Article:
The hot air under the Capitol dome in Topeka has begun to cool a bit as lawmakers begin their three-week break before returning to “wrap up” the 2012 legislative session. But moderate GOP senators remain in the hot seat.
With its wide and deep policy agenda, the Legislature has left almost all important policymaking to a few days in late April and early May. Or maybe not so few, given the difficulties in tackling the budget, redistricting, school finance, tax cuts, the Kansas Public Employees Retirement System and Medicaid, among other issues.
After hanging around the Statehouse and talking with Topeka lobbyists and legislators, I found no consensus on how the final package will be wrapped – just that it will be sloppy. Moreover, there’s not even any agreement on what’s the most important remaining issue.
Among four veteran lobbyists, the first pointed to the budget, and the possibility of a huge ending balance, if revenues continue to rise and tax-cut plans fall apart. The second argued that addressing health care spending, and especially Medicaid, was the premier issue. The next concluded that proposed tax cuts constituted the most important policy, given the possibility of blowing a $3 billion hole in the state budget over the next few years.
The final lobbyist pointed to redistricting as the key issue – and the one that might drive the resolution of all the others.
So what will the endgame look like? Some issues, such as school finance and maybe KPERS reform, likely will remain unsettled, kicked down the road to the next session. Medicaid changes lie largely in Gov. Sam Brownback’s hands, although various groups, especially those representing the developmentally disabled, are lobbying hard against the governor’s movement toward privatization.
The crucial battles will come on tax cuts and state Senate redistricting.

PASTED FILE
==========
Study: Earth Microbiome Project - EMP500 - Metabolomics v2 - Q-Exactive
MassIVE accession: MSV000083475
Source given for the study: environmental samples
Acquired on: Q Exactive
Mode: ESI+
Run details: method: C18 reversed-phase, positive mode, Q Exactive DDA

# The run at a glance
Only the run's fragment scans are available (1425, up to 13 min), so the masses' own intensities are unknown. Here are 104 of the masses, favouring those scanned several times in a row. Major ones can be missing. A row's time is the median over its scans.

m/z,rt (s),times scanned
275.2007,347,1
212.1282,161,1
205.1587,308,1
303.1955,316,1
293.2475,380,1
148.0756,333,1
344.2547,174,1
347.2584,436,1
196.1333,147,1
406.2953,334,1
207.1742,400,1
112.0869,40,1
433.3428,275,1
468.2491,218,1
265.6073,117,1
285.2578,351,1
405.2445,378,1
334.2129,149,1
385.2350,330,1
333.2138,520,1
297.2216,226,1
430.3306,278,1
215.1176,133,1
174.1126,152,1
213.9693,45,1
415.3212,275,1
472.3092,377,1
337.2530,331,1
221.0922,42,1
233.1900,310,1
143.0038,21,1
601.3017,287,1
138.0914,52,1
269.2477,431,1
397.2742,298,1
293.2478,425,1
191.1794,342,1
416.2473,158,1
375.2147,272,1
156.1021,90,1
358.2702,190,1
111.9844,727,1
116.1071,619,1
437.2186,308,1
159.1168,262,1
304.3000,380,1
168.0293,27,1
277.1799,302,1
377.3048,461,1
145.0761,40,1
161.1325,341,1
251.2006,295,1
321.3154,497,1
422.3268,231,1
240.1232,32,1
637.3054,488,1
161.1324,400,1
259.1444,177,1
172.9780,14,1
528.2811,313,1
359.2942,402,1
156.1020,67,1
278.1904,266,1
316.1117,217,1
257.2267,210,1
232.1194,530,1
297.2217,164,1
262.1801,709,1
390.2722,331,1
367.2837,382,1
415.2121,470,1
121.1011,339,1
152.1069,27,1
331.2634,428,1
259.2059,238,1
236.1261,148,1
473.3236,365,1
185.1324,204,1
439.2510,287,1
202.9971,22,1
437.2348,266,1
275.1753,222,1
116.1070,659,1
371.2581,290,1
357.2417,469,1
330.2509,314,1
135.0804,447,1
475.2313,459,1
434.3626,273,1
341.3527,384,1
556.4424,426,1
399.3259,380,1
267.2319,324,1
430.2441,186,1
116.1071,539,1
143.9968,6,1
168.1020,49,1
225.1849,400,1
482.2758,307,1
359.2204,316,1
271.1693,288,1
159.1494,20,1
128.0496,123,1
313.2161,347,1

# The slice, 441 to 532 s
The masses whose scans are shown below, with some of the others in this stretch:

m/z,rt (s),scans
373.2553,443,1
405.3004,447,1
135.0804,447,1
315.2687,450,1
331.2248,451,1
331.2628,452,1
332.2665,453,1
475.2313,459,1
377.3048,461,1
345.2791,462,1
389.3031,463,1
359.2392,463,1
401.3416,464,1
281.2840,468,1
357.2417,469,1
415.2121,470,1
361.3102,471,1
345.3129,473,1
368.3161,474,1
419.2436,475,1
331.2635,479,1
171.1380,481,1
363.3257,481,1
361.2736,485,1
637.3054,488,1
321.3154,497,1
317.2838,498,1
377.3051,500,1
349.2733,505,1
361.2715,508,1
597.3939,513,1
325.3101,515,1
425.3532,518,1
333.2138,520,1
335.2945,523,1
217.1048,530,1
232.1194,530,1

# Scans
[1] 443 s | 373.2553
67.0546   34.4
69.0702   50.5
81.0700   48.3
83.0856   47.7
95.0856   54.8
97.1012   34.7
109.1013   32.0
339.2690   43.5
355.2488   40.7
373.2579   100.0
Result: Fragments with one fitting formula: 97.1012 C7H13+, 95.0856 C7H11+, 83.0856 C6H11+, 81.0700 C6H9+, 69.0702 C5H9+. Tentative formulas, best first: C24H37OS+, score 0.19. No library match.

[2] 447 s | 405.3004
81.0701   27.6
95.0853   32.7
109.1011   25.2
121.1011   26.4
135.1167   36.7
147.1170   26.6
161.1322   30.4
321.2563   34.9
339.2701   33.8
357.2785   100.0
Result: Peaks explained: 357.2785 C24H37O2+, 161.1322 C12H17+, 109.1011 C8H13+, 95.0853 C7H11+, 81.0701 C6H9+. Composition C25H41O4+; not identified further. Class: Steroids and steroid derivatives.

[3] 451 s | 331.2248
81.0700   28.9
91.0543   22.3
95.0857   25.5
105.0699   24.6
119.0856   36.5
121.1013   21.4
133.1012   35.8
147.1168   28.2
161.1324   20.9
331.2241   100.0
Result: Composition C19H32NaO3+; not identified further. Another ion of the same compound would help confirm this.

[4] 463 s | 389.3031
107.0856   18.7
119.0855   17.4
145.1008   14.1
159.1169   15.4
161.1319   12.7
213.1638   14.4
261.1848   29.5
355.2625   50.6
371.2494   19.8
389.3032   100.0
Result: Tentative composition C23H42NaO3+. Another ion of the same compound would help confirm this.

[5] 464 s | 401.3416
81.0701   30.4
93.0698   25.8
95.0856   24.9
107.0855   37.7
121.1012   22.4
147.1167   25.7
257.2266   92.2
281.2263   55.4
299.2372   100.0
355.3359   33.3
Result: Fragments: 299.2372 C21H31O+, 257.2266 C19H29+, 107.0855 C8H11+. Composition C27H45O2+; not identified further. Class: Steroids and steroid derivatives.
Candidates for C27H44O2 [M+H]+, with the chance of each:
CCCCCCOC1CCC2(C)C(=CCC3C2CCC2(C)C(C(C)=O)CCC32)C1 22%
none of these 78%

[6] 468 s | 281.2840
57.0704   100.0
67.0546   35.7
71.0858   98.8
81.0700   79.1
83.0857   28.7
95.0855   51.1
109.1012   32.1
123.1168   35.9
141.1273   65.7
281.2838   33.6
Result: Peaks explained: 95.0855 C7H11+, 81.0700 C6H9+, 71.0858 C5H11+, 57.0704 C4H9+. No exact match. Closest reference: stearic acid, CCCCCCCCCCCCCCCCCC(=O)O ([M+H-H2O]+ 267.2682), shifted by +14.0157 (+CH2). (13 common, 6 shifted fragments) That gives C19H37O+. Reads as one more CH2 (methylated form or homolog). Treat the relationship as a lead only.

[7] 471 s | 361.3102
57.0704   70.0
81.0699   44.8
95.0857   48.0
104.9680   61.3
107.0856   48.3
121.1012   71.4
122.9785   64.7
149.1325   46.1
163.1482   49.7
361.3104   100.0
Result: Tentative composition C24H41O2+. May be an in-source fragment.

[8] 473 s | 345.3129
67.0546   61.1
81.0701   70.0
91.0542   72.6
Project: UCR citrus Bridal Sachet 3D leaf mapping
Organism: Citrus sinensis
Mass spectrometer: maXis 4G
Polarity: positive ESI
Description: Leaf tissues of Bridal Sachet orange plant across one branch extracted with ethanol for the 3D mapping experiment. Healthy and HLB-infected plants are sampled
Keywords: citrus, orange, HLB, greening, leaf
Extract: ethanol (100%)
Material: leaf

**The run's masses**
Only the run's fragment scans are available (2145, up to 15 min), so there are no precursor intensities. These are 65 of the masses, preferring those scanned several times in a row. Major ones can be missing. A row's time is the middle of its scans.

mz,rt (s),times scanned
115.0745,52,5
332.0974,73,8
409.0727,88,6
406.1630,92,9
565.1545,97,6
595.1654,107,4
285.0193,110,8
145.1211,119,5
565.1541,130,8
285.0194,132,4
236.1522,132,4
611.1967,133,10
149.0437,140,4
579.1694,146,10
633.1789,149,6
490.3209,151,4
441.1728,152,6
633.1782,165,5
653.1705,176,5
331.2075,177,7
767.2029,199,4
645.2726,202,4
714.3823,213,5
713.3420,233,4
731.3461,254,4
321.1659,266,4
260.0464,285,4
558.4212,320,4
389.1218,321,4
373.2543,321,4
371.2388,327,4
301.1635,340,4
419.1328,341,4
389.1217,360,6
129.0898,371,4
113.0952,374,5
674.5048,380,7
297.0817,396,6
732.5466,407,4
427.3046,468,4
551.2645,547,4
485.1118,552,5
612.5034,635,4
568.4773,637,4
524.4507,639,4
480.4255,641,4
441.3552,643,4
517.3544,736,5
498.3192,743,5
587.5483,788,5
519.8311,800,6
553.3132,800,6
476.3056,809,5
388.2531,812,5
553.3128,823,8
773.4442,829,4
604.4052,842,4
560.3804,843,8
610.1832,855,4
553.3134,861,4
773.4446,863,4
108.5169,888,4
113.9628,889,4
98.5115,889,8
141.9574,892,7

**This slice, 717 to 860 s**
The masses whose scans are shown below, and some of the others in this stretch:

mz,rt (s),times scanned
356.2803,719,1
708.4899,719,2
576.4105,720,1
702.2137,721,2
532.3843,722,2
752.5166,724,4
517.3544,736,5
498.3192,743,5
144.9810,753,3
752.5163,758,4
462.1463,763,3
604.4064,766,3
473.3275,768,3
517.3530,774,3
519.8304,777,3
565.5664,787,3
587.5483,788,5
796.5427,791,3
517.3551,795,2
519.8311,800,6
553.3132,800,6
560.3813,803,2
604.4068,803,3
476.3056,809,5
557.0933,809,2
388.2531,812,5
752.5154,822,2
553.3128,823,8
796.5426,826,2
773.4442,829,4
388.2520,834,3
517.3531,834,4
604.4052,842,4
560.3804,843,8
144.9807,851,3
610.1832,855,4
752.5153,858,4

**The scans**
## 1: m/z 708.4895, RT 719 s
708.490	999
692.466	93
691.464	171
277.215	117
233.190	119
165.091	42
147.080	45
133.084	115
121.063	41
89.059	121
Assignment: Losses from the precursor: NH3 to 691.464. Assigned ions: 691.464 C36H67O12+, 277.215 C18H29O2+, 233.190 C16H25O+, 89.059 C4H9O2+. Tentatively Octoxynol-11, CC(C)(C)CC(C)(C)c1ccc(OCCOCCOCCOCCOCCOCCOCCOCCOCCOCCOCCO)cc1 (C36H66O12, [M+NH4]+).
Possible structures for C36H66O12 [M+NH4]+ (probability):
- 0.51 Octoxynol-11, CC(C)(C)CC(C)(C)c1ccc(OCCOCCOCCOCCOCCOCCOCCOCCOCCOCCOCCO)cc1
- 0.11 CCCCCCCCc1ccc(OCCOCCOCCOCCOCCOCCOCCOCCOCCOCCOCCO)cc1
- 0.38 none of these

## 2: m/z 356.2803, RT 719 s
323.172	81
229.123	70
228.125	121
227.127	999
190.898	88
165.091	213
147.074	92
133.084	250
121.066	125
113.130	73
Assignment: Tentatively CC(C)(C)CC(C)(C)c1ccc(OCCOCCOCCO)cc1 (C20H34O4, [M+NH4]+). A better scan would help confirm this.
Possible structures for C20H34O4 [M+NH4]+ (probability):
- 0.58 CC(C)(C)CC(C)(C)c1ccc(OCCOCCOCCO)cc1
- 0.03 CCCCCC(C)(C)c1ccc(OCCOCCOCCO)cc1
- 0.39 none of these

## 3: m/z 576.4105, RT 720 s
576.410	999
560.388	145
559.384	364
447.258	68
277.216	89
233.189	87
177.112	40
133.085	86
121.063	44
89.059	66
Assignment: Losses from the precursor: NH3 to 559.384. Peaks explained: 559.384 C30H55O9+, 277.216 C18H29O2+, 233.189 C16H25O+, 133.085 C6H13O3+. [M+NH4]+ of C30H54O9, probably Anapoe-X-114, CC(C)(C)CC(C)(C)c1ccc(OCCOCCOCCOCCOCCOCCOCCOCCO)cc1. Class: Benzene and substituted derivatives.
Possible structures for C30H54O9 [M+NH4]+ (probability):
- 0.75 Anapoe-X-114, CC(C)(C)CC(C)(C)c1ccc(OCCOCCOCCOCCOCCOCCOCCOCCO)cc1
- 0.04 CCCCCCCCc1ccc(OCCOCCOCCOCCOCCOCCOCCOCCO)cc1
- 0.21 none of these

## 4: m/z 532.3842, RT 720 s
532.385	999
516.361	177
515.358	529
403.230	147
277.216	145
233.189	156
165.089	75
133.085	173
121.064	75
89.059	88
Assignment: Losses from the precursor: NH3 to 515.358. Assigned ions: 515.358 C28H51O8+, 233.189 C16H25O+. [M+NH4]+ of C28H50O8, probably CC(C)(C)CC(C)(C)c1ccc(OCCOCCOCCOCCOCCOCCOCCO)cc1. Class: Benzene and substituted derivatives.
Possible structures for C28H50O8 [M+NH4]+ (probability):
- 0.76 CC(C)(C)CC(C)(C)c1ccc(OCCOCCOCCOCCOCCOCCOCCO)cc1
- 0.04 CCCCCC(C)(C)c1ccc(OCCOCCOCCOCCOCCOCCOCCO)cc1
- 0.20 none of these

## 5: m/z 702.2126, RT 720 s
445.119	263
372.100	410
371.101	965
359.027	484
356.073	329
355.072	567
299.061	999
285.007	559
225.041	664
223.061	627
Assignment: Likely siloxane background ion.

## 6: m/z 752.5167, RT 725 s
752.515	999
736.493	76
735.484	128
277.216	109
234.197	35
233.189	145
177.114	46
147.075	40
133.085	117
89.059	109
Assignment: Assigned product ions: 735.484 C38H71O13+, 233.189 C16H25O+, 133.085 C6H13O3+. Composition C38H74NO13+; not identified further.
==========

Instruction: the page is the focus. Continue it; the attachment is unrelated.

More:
These boil down to whether moderate Republicans in the Senate – many facing conservative opponents who enjoy Brownback’s tacit blessing – can hold together on redrawing districts and producing a tax plan that does not threaten to bankrupt the state.
In the end, the redistricting struggle may well determine how substantive policies, and especially tax cuts, come out.
The two leading Senate maps are one drawn by conservative Steve Abrams, R-Arkansas City, and one by the Senate redistricting committee, chaired by moderate Tim Owens, R-Overland Park. Abrams’ plan aggressively uses Kansas’ Republican registration advantage to attack many of the remaining eight Democrats in the Senate, while also placing several moderate GOP incumbents at risk. Owens’ map effectively does the reverse.
With the Abrams map attracting 19 supporters, the governor has tremendous leverage, in that a couple of new districts could be drawn to lure the two necessary votes. If that’s the case, Brownback might not even want the Legislature to pass tax legislation in this session, preferring to wait for a new, far more conservative Senate in 2013.
But if moderate Republicans don’t fold, and continue their tenuous alliance with Democrats, the fate of the Senate map may well end up in the courts, which would draw a less political set of districts.
The stakes of this redistricting could not be higher, both in the 2012 elections and for Kansas policymaking in the foreseeable future.